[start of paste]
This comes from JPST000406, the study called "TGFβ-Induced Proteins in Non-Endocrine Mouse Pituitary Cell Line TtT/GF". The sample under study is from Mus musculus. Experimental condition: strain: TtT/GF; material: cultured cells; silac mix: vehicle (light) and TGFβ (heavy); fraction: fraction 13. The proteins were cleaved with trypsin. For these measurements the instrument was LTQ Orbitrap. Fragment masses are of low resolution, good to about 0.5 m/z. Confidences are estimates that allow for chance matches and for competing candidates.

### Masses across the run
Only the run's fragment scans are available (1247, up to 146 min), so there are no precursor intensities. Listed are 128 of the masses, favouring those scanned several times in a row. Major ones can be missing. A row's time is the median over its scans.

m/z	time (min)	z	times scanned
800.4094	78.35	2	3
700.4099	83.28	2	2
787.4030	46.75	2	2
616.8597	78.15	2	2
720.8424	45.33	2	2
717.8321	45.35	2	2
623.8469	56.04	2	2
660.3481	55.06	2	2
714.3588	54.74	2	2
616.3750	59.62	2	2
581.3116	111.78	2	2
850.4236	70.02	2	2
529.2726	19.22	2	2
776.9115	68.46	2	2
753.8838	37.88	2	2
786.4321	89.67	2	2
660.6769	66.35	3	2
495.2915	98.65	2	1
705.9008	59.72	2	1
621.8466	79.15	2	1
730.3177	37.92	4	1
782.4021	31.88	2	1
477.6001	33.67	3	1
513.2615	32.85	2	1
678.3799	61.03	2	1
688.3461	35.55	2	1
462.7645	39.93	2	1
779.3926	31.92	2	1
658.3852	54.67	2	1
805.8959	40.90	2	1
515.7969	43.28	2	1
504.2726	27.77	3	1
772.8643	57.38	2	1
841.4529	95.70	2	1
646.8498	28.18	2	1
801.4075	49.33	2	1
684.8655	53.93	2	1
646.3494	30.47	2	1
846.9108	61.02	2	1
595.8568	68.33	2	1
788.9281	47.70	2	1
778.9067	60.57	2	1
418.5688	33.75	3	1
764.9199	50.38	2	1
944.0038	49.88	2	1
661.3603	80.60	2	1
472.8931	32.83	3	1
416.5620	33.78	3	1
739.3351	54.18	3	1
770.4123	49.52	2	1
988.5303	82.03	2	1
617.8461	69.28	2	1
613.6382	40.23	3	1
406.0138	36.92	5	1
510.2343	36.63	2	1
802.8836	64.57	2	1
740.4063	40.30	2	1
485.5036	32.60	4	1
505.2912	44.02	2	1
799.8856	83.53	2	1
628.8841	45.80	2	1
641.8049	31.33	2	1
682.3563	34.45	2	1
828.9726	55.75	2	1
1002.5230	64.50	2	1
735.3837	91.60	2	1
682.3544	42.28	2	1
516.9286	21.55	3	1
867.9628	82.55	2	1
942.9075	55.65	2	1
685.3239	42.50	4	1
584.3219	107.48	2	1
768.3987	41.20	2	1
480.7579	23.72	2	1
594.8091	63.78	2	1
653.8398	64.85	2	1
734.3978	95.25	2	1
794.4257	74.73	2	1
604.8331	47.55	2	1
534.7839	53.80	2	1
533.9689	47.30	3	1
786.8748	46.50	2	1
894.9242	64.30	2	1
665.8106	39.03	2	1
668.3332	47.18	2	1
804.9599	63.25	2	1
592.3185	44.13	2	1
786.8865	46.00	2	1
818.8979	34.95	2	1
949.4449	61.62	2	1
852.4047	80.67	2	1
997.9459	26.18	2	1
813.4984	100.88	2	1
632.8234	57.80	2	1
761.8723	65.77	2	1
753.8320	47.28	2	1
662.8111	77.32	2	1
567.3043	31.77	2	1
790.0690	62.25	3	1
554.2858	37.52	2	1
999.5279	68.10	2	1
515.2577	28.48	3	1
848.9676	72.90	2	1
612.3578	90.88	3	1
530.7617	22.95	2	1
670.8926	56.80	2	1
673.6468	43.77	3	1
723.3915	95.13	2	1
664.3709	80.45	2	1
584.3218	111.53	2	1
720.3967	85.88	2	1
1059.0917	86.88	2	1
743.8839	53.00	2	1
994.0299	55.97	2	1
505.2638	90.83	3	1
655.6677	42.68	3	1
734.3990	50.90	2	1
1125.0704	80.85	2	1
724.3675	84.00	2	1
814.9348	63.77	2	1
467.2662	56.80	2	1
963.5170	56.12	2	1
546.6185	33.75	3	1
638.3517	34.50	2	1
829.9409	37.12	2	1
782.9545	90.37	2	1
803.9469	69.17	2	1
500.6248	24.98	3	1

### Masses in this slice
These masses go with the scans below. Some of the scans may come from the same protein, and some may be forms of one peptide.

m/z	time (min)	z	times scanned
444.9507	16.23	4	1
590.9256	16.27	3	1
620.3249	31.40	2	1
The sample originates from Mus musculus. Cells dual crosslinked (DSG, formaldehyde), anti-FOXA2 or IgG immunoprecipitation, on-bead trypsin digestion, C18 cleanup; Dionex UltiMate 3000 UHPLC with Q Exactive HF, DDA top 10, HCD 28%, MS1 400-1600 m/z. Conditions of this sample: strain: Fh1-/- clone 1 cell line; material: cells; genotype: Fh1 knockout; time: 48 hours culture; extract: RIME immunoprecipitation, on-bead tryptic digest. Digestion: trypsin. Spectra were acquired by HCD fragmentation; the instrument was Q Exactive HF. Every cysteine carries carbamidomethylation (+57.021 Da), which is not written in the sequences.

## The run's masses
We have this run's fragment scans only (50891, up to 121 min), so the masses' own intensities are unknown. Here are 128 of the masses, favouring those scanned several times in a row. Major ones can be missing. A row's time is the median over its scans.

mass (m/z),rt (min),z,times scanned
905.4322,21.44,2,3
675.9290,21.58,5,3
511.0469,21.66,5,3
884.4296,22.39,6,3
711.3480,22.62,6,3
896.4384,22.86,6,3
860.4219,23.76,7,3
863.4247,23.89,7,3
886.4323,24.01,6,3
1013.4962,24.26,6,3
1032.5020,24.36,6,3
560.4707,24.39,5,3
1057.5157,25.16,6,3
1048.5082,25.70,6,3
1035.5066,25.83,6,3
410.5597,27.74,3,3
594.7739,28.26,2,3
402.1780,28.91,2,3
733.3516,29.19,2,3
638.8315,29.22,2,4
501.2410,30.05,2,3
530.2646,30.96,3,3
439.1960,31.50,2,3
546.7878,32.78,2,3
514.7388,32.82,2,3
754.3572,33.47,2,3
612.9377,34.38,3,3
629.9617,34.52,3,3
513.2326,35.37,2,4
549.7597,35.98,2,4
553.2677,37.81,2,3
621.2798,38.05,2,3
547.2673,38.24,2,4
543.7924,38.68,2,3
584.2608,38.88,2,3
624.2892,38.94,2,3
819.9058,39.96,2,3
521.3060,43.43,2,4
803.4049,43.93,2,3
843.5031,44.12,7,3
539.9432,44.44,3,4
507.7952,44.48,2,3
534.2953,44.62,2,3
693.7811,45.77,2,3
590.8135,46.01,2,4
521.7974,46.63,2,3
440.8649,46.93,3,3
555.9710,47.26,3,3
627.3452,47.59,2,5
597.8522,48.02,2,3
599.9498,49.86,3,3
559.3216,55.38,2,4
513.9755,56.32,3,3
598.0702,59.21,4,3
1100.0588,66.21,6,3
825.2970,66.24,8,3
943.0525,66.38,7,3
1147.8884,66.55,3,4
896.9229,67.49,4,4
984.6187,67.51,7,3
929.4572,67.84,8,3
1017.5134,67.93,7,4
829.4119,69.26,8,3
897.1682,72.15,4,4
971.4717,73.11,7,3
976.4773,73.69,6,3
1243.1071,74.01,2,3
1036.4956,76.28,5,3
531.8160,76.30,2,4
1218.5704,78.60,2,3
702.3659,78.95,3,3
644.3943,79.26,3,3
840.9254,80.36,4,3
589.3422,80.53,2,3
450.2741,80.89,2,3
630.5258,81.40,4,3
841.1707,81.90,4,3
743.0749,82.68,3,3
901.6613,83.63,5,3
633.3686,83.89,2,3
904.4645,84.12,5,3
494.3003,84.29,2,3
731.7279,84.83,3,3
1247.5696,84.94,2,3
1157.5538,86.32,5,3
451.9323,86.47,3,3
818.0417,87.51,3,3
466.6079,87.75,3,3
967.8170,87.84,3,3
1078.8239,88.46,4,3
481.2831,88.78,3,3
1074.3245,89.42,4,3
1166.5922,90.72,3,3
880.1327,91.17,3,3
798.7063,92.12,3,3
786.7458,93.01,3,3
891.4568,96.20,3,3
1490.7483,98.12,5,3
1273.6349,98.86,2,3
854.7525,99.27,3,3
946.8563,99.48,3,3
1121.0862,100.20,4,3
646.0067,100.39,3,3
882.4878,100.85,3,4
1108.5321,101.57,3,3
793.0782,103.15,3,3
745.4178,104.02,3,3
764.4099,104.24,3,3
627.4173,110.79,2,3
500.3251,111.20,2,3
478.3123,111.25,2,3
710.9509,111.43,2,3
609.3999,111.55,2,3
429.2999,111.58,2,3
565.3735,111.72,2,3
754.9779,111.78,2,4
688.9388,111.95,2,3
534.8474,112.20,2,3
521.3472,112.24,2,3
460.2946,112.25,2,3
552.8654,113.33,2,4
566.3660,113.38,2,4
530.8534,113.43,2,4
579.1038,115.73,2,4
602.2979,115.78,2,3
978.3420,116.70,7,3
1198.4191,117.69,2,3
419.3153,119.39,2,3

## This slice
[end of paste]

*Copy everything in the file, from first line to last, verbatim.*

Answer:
This comes from JPST000406, the study called "TGFβ-Induced Proteins in Non-Endocrine Mouse Pituitary Cell Line TtT/GF". The sample under study is from Mus musculus. Experimental condition: strain: TtT/GF; material: cultured cells; silac mix: vehicle (light) and TGFβ (heavy); fraction: fraction 13. The proteins were cleaved with trypsin. For these measurements the instrument was LTQ Orbitrap. Fragment masses are of low resolution, good to about 0.5 m/z. Confidences are estimates that allow for chance matches and for competing candidates.

### Masses across the run
Only the run's fragment scans are available (1247, up to 146 min), so there are no precursor intensities. Listed are 128 of the masses, favouring those scanned several times in a row. Major ones can be missing. A row's time is the median over its scans.

m/z	time (min)	z	times scanned
800.4094	78.35	2	3
700.4099	83.28	2	2
787.4030	46.75	2	2
616.8597	78.15	2	2
720.8424	45.33	2	2
717.8321	45.35	2	2
623.8469	56.04	2	2
660.3481	55.06	2	2
714.3588	54.74	2	2
616.3750	59.62	2	2
581.3116	111.78	2	2
850.4236	70.02	2	2
529.2726	19.22	2	2
776.9115	68.46	2	2
753.8838	37.88	2	2
786.4321	89.67	2	2
660.6769	66.35	3	2
495.2915	98.65	2	1
705.9008	59.72	2	1
621.8466	79.15	2	1
730.3177	37.92	4	1
782.4021	31.88	2	1
477.6001	33.67	3	1
513.2615	32.85	2	1
678.3799	61.03	2	1
688.3461	35.55	2	1
462.7645	39.93	2	1
779.3926	31.92	2	1
658.3852	54.67	2	1
805.8959	40.90	2	1
515.7969	43.28	2	1
504.2726	27.77	3	1
772.8643	57.38	2	1
841.4529	95.70	2	1
646.8498	28.18	2	1
801.4075	49.33	2	1
684.8655	53.93	2	1
646.3494	30.47	2	1
846.9108	61.02	2	1
595.8568	68.33	2	1
788.9281	47.70	2	1
778.9067	60.57	2	1
418.5688	33.75	3	1
764.9199	50.38	2	1
944.0038	49.88	2	1
661.3603	80.60	2	1
472.8931	32.83	3	1
416.5620	33.78	3	1
739.3351	54.18	3	1
770.4123	49.52	2	1
988.5303	82.03	2	1
617.8461	69.28	2	1
613.6382	40.23	3	1
406.0138	36.92	5	1
510.2343	36.63	2	1
802.8836	64.57	2	1
740.4063	40.30	2	1
485.5036	32.60	4	1
505.2912	44.02	2	1
799.8856	83.53	2	1
628.8841	45.80	2	1
641.8049	31.33	2	1
682.3563	34.45	2	1
828.9726	55.75	2	1
1002.5230	64.50	2	1
735.3837	91.60	2	1
682.3544	42.28	2	1
516.9286	21.55	3	1
867.9628	82.55	2	1
942.9075	55.65	2	1
685.3239	42.50	4	1
584.3219	107.48	2	1
768.3987	41.20	2	1
480.7579	23.72	2	1
594.8091	63.78	2	1
653.8398	64.85	2	1
734.3978	95.25	2	1
794.4257	74.73	2	1
604.8331	47.55	2	1
534.7839	53.80	2	1
533.9689	47.30	3	1
786.8748	46.50	2	1
894.9242	64.30	2	1
665.8106	39.03	2	1
668.3332	47.18	2	1
804.9599	63.25	2	1
592.3185	44.13	2	1
786.8865	46.00	2	1
818.8979	34.95	2	1
949.4449	61.62	2	1
852.4047	80.67	2	1
997.9459	26.18	2	1
813.4984	100.88	2	1
632.8234	57.80	2	1
761.8723	65.77	2	1
753.8320	47.28	2	1
662.8111	77.32	2	1
567.3043	31.77	2	1
790.0690	62.25	3	1
554.2858	37.52	2	1
999.5279	68.10	2	1
515.2577	28.48	3	1
848.9676	72.90	2	1
612.3578	90.88	3	1
530.7617	22.95	2	1
670.8926	56.80	2	1
673.6468	43.77	3	1
723.3915	95.13	2	1
664.3709	80.45	2	1
584.3218	111.53	2	1
720.3967	85.88	2	1
1059.0917	86.88	2	1
743.8839	53.00	2	1
994.0299	55.97	2	1
505.2638	90.83	3	1
655.6677	42.68	3	1
734.3990	50.90	2	1
1125.0704	80.85	2	1
724.3675	84.00	2	1
814.9348	63.77	2	1
467.2662	56.80	2	1
963.5170	56.12	2	1
546.6185	33.75	3	1
638.3517	34.50	2	1
829.9409	37.12	2	1
782.9545	90.37	2	1
803.9469	69.17	2	1
500.6248	24.98	3	1

### Masses in this slice
These masses go with the scans below. Some of the scans may come from the same protein, and some may be forms of one peptide.

m/z	time (min)	z	times scanned
444.9507	16.23	4	1
590.9256	16.27	3	1
620.3249	31.40	2	1
The sample originates from Mus musculus. Cells dual crosslinked (DSG, formaldehyde), anti-FOXA2 or IgG immunoprecipitation, on-bead trypsin digestion, C18 cleanup; Dionex UltiMate 3000 UHPLC with Q Exactive HF, DDA top 10, HCD 28%, MS1 400-1600 m/z. Conditions of this sample: strain: Fh1-/- clone 1 cell line; material: cells; genotype: Fh1 knockout; time: 48 hours culture; extract: RIME immunoprecipitation, on-bead tryptic digest. Digestion: trypsin. Spectra were acquired by HCD fragmentation; the instrument was Q Exactive HF. Every cysteine carries carbamidomethylation (+57.021 Da), which is not written in the sequences.

## The run's masses
We have this run's fragment scans only (50891, up to 121 min), so the masses' own intensities are unknown. Here are 128 of the masses, favouring those scanned several times in a row. Major ones can be missing. A row's time is the median over its scans.

mass (m/z),rt (min),z,times scanned
905.4322,21.44,2,3
675.9290,21.58,5,3
511.0469,21.66,5,3
884.4296,22.39,6,3
711.3480,22.62,6,3
896.4384,22.86,6,3
860.4219,23.76,7,3
863.4247,23.89,7,3
886.4323,24.01,6,3
1013.4962,24.26,6,3
1032.5020,24.36,6,3
560.4707,24.39,5,3
1057.5157,25.16,6,3
1048.5082,25.70,6,3
1035.5066,25.83,6,3
410.5597,27.74,3,3
594.7739,28.26,2,3
402.1780,28.91,2,3
733.3516,29.19,2,3
638.8315,29.22,2,4
501.2410,30.05,2,3
530.2646,30.96,3,3
439.1960,31.50,2,3
546.7878,32.78,2,3
514.7388,32.82,2,3
754.3572,33.47,2,3
612.9377,34.38,3,3
629.9617,34.52,3,3
513.2326,35.37,2,4
549.7597,35.98,2,4
553.2677,37.81,2,3
621.2798,38.05,2,3
547.2673,38.24,2,4
543.7924,38.68,2,3
584.2608,38.88,2,3
624.2892,38.94,2,3
819.9058,39.96,2,3
521.3060,43.43,2,4
803.4049,43.93,2,3
843.5031,44.12,7,3
539.9432,44.44,3,4
507.7952,44.48,2,3
534.2953,44.62,2,3
693.7811,45.77,2,3
590.8135,46.01,2,4
521.7974,46.63,2,3
440.8649,46.93,3,3
555.9710,47.26,3,3
627.3452,47.59,2,5
597.8522,48.02,2,3
599.9498,49.86,3,3
559.3216,55.38,2,4
513.9755,56.32,3,3
598.0702,59.21,4,3
1100.0588,66.21,6,3
825.2970,66.24,8,3
943.0525,66.38,7,3
1147.8884,66.55,3,4
896.9229,67.49,4,4
984.6187,67.51,7,3
929.4572,67.84,8,3
1017.5134,67.93,7,4
829.4119,69.26,8,3
897.1682,72.15,4,4
971.4717,73.11,7,3
976.4773,73.69,6,3
1243.1071,74.01,2,3
1036.4956,76.28,5,3
531.8160,76.30,2,4
1218.5704,78.60,2,3
702.3659,78.95,3,3
644.3943,79.26,3,3
840.9254,80.36,4,3
589.3422,80.53,2,3
450.2741,80.89,2,3
630.5258,81.40,4,3
841.1707,81.90,4,3
743.0749,82.68,3,3
901.6613,83.63,5,3
633.3686,83.89,2,3
904.4645,84.12,5,3
494.3003,84.29,2,3
731.7279,84.83,3,3
1247.5696,84.94,2,3
1157.5538,86.32,5,3
451.9323,86.47,3,3
818.0417,87.51,3,3
466.6079,87.75,3,3
967.8170,87.84,3,3
1078.8239,88.46,4,3
481.2831,88.78,3,3
1074.3245,89.42,4,3
1166.5922,90.72,3,3
880.1327,91.17,3,3
798.7063,92.12,3,3
786.7458,93.01,3,3
891.4568,96.20,3,3
1490.7483,98.12,5,3
1273.6349,98.86,2,3
854.7525,99.27,3,3
946.8563,99.48,3,3
1121.0862,100.20,4,3
646.0067,100.39,3,3
882.4878,100.85,3,4
1108.5321,101.57,3,3
793.0782,103.15,3,3
745.4178,104.02,3,3
764.4099,104.24,3,3
627.4173,110.79,2,3
500.3251,111.20,2,3
478.3123,111.25,2,3
710.9509,111.43,2,3
609.3999,111.55,2,3
429.2999,111.58,2,3
565.3735,111.72,2,3
754.9779,111.78,2,4
688.9388,111.95,2,3
534.8474,112.20,2,3
521.3472,112.24,2,3
460.2946,112.25,2,3
552.8654,113.33,2,4
566.3660,113.38,2,4
530.8534,113.43,2,4
579.1038,115.73,2,4
602.2979,115.78,2,3
978.3420,116.70,7,3
1198.4191,117.69,2,3
419.3153,119.39,2,3

## This slice